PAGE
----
In The Enlightened Joseph Priestley Robert Schofield completes his two-volume biography of one of the great figures of the English Enlightenment. The first volume, published in 1997, covered the first forty years of Joseph Priestley’s life in England. In this second volume, Schofield surveys the mature years of Priestley, including the achievements that were to make him famous—the discovery of oxygen, the defenses of Unitarianism, and the political liberalism that characterized his later life. He also recounts Priestley’s flight to Pennsylvania in 1794 and the final years of his life spent along the Susquehanna in Northumberland. Together, the two volumes will stand as the standard biography of Priestley for years to come.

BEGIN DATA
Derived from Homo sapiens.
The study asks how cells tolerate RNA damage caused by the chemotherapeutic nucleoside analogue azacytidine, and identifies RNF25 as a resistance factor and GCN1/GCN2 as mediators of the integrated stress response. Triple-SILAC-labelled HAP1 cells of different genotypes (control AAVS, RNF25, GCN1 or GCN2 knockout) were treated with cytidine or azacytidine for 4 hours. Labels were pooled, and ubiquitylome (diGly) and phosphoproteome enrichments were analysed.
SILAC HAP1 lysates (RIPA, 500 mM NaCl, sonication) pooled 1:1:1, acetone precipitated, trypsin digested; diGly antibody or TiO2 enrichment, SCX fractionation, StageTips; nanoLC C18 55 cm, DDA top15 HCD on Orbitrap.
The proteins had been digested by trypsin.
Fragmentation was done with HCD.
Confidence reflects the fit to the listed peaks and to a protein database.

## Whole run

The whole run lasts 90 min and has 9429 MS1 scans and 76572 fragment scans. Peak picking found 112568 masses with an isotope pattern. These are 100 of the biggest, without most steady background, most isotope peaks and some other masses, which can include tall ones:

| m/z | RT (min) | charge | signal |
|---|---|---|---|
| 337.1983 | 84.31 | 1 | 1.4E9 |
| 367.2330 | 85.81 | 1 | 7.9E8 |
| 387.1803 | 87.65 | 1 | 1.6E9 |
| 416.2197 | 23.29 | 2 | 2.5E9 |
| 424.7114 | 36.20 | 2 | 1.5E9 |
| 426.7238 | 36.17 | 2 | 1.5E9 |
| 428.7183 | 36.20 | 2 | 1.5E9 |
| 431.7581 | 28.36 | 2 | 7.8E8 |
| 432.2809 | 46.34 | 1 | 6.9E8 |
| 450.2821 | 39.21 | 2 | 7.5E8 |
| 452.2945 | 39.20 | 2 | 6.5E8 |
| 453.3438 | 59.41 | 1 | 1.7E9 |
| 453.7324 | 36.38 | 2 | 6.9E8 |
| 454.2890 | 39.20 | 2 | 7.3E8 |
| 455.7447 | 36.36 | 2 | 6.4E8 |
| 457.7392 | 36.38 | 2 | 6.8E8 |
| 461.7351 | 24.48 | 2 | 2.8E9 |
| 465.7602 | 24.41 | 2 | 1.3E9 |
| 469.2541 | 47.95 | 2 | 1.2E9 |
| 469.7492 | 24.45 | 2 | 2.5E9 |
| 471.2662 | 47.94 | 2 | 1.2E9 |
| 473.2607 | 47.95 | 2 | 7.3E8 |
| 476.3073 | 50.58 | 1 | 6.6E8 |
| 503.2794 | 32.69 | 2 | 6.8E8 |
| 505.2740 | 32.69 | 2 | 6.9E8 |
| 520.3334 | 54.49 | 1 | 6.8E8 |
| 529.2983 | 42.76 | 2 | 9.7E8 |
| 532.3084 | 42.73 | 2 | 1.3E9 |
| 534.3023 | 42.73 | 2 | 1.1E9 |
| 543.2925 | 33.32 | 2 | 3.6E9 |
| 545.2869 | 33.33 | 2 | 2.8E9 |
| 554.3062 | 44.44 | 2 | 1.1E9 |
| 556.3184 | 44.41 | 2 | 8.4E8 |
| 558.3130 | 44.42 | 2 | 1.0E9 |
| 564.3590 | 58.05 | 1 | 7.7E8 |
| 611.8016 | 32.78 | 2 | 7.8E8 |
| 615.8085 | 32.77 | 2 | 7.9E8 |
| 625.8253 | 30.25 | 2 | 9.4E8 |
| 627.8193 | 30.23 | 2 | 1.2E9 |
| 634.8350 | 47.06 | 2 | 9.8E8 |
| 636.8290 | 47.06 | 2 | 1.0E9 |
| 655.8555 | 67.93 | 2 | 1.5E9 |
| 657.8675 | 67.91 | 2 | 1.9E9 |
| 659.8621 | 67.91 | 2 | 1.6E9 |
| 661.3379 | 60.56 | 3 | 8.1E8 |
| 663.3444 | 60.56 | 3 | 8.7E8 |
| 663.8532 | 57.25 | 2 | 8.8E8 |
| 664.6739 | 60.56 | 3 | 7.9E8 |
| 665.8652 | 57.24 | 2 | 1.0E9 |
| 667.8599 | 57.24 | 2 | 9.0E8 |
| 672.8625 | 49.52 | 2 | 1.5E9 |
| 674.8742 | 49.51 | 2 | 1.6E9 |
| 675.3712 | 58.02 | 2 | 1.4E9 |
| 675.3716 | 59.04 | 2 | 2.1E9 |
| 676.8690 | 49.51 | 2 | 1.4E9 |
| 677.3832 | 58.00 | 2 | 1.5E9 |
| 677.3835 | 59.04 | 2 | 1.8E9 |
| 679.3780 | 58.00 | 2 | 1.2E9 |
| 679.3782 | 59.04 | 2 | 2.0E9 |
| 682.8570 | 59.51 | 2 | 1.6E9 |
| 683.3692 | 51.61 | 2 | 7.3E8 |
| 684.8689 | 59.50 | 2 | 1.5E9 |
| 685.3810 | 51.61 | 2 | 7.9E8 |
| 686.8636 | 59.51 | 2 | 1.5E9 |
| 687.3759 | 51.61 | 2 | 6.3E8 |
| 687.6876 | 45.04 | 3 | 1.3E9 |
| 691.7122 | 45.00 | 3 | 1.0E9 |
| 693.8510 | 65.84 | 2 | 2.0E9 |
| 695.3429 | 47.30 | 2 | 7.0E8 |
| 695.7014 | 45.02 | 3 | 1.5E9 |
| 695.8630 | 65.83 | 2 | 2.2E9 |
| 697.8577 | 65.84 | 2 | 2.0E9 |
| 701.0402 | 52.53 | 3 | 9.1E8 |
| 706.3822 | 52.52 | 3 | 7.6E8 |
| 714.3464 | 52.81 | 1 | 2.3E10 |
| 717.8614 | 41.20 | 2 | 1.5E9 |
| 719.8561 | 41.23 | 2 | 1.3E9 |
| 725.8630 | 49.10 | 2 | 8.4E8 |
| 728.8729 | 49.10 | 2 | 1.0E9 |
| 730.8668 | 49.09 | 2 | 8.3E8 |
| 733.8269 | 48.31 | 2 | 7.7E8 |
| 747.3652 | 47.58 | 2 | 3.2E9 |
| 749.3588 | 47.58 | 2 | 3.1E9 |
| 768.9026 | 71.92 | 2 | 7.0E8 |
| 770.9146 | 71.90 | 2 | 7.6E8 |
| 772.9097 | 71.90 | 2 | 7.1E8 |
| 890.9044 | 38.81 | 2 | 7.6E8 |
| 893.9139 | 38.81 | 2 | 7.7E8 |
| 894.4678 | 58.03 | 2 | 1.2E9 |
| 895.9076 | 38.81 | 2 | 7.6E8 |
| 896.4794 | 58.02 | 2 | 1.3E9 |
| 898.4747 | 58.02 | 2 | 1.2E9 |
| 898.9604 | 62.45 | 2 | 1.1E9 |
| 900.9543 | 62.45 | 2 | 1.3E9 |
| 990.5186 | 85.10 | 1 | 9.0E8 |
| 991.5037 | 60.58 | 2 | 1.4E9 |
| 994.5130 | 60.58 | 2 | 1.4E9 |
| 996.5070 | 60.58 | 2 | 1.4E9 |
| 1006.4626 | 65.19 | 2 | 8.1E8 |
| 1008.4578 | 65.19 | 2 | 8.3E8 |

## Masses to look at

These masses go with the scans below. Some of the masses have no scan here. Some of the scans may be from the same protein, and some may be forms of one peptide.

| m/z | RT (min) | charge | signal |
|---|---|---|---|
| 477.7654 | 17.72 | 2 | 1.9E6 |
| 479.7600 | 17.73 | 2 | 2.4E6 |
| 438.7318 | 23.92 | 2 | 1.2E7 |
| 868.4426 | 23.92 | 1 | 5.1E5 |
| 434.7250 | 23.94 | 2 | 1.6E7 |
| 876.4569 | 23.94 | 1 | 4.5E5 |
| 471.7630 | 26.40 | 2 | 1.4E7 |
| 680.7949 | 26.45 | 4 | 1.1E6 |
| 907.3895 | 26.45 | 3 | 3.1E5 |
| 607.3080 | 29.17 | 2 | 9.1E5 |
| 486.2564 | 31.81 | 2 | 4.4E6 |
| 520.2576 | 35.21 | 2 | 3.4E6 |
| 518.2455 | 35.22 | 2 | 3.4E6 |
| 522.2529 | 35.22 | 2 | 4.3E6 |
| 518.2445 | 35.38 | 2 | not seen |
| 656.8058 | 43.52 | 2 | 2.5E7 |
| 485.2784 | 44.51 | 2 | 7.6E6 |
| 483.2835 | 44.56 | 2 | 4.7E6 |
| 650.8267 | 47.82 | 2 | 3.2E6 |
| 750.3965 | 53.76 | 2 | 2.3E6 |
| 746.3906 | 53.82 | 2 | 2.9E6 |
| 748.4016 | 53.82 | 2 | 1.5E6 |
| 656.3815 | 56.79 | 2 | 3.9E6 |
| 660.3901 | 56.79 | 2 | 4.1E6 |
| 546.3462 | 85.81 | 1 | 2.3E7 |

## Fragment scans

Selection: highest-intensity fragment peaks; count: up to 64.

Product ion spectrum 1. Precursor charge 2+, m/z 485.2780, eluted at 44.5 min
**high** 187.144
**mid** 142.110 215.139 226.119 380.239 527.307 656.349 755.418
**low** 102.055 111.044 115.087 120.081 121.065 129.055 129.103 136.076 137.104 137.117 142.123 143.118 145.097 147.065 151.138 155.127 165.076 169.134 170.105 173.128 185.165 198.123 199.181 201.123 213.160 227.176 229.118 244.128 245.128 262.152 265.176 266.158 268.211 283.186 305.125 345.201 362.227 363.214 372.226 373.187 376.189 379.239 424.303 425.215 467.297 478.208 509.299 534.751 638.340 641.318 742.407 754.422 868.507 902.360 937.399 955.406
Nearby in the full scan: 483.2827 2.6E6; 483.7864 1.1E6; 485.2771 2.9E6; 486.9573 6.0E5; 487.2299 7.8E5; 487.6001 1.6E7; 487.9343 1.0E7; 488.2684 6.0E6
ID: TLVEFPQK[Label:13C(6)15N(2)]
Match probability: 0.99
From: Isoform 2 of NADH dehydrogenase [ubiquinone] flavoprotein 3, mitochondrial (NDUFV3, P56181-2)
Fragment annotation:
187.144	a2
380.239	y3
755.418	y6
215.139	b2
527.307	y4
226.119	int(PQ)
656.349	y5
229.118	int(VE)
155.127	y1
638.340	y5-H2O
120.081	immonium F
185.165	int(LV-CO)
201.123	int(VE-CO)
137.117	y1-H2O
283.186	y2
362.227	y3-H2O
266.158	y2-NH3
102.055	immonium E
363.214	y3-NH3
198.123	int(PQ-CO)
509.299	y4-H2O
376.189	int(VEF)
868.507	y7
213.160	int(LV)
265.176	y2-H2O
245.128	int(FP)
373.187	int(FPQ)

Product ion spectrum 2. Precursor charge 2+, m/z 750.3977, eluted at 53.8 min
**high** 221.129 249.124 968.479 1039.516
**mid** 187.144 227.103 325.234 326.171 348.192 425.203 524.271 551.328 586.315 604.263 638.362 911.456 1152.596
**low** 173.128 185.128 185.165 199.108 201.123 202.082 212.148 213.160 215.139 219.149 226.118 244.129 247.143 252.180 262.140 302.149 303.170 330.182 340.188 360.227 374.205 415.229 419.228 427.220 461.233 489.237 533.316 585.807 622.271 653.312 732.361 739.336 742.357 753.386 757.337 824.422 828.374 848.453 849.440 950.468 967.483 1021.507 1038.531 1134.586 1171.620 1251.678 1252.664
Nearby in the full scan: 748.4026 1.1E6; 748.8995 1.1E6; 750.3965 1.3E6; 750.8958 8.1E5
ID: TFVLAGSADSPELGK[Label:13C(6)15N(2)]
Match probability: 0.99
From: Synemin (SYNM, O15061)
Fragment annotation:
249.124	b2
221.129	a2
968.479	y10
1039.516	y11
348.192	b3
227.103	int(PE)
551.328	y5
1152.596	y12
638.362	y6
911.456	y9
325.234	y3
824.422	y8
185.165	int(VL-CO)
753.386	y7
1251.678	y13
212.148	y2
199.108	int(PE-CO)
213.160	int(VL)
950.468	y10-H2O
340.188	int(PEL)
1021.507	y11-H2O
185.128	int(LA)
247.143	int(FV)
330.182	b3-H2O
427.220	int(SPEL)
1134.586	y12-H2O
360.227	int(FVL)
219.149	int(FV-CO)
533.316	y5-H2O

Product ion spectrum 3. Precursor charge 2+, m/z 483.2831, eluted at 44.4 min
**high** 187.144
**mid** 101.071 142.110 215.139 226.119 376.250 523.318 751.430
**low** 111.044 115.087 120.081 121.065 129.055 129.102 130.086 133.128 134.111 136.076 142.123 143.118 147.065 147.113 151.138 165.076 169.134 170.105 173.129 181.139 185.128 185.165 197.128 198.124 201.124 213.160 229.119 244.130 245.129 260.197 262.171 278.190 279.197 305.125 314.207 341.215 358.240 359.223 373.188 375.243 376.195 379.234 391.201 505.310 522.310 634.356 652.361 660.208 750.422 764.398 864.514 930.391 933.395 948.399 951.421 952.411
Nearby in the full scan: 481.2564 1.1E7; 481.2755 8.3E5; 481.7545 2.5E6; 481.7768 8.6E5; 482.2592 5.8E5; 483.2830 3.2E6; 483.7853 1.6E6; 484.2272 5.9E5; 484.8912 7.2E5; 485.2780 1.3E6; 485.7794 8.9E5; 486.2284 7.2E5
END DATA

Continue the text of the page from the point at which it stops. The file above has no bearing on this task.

Joseph Priestley (1733–1804), a contemporary and friend of Benjamin Franklin and Thomas Jefferson, exceeded even these polymaths in the breadth of his curiosity and learning. Yet Priestley is often portrayed in negative terms, as a restless intellect, incapable of confining himself to any single task, without force or originality, and marked by hasty and superficial thought. In The Enlightened Joseph Priestley, he emerges as a man who was more than a lucky empiricist in science, more than a naive political liberal, more than an exhaustive compiler of superficial evidence in militant support of Unitarianism. In fact, he was learned in an extraordinary variety of subjects, from grammar, education, aesthetics, metaphysics, politics, and theology to natural philosophy. Priestley was, in fact, a man of the Enlightenment.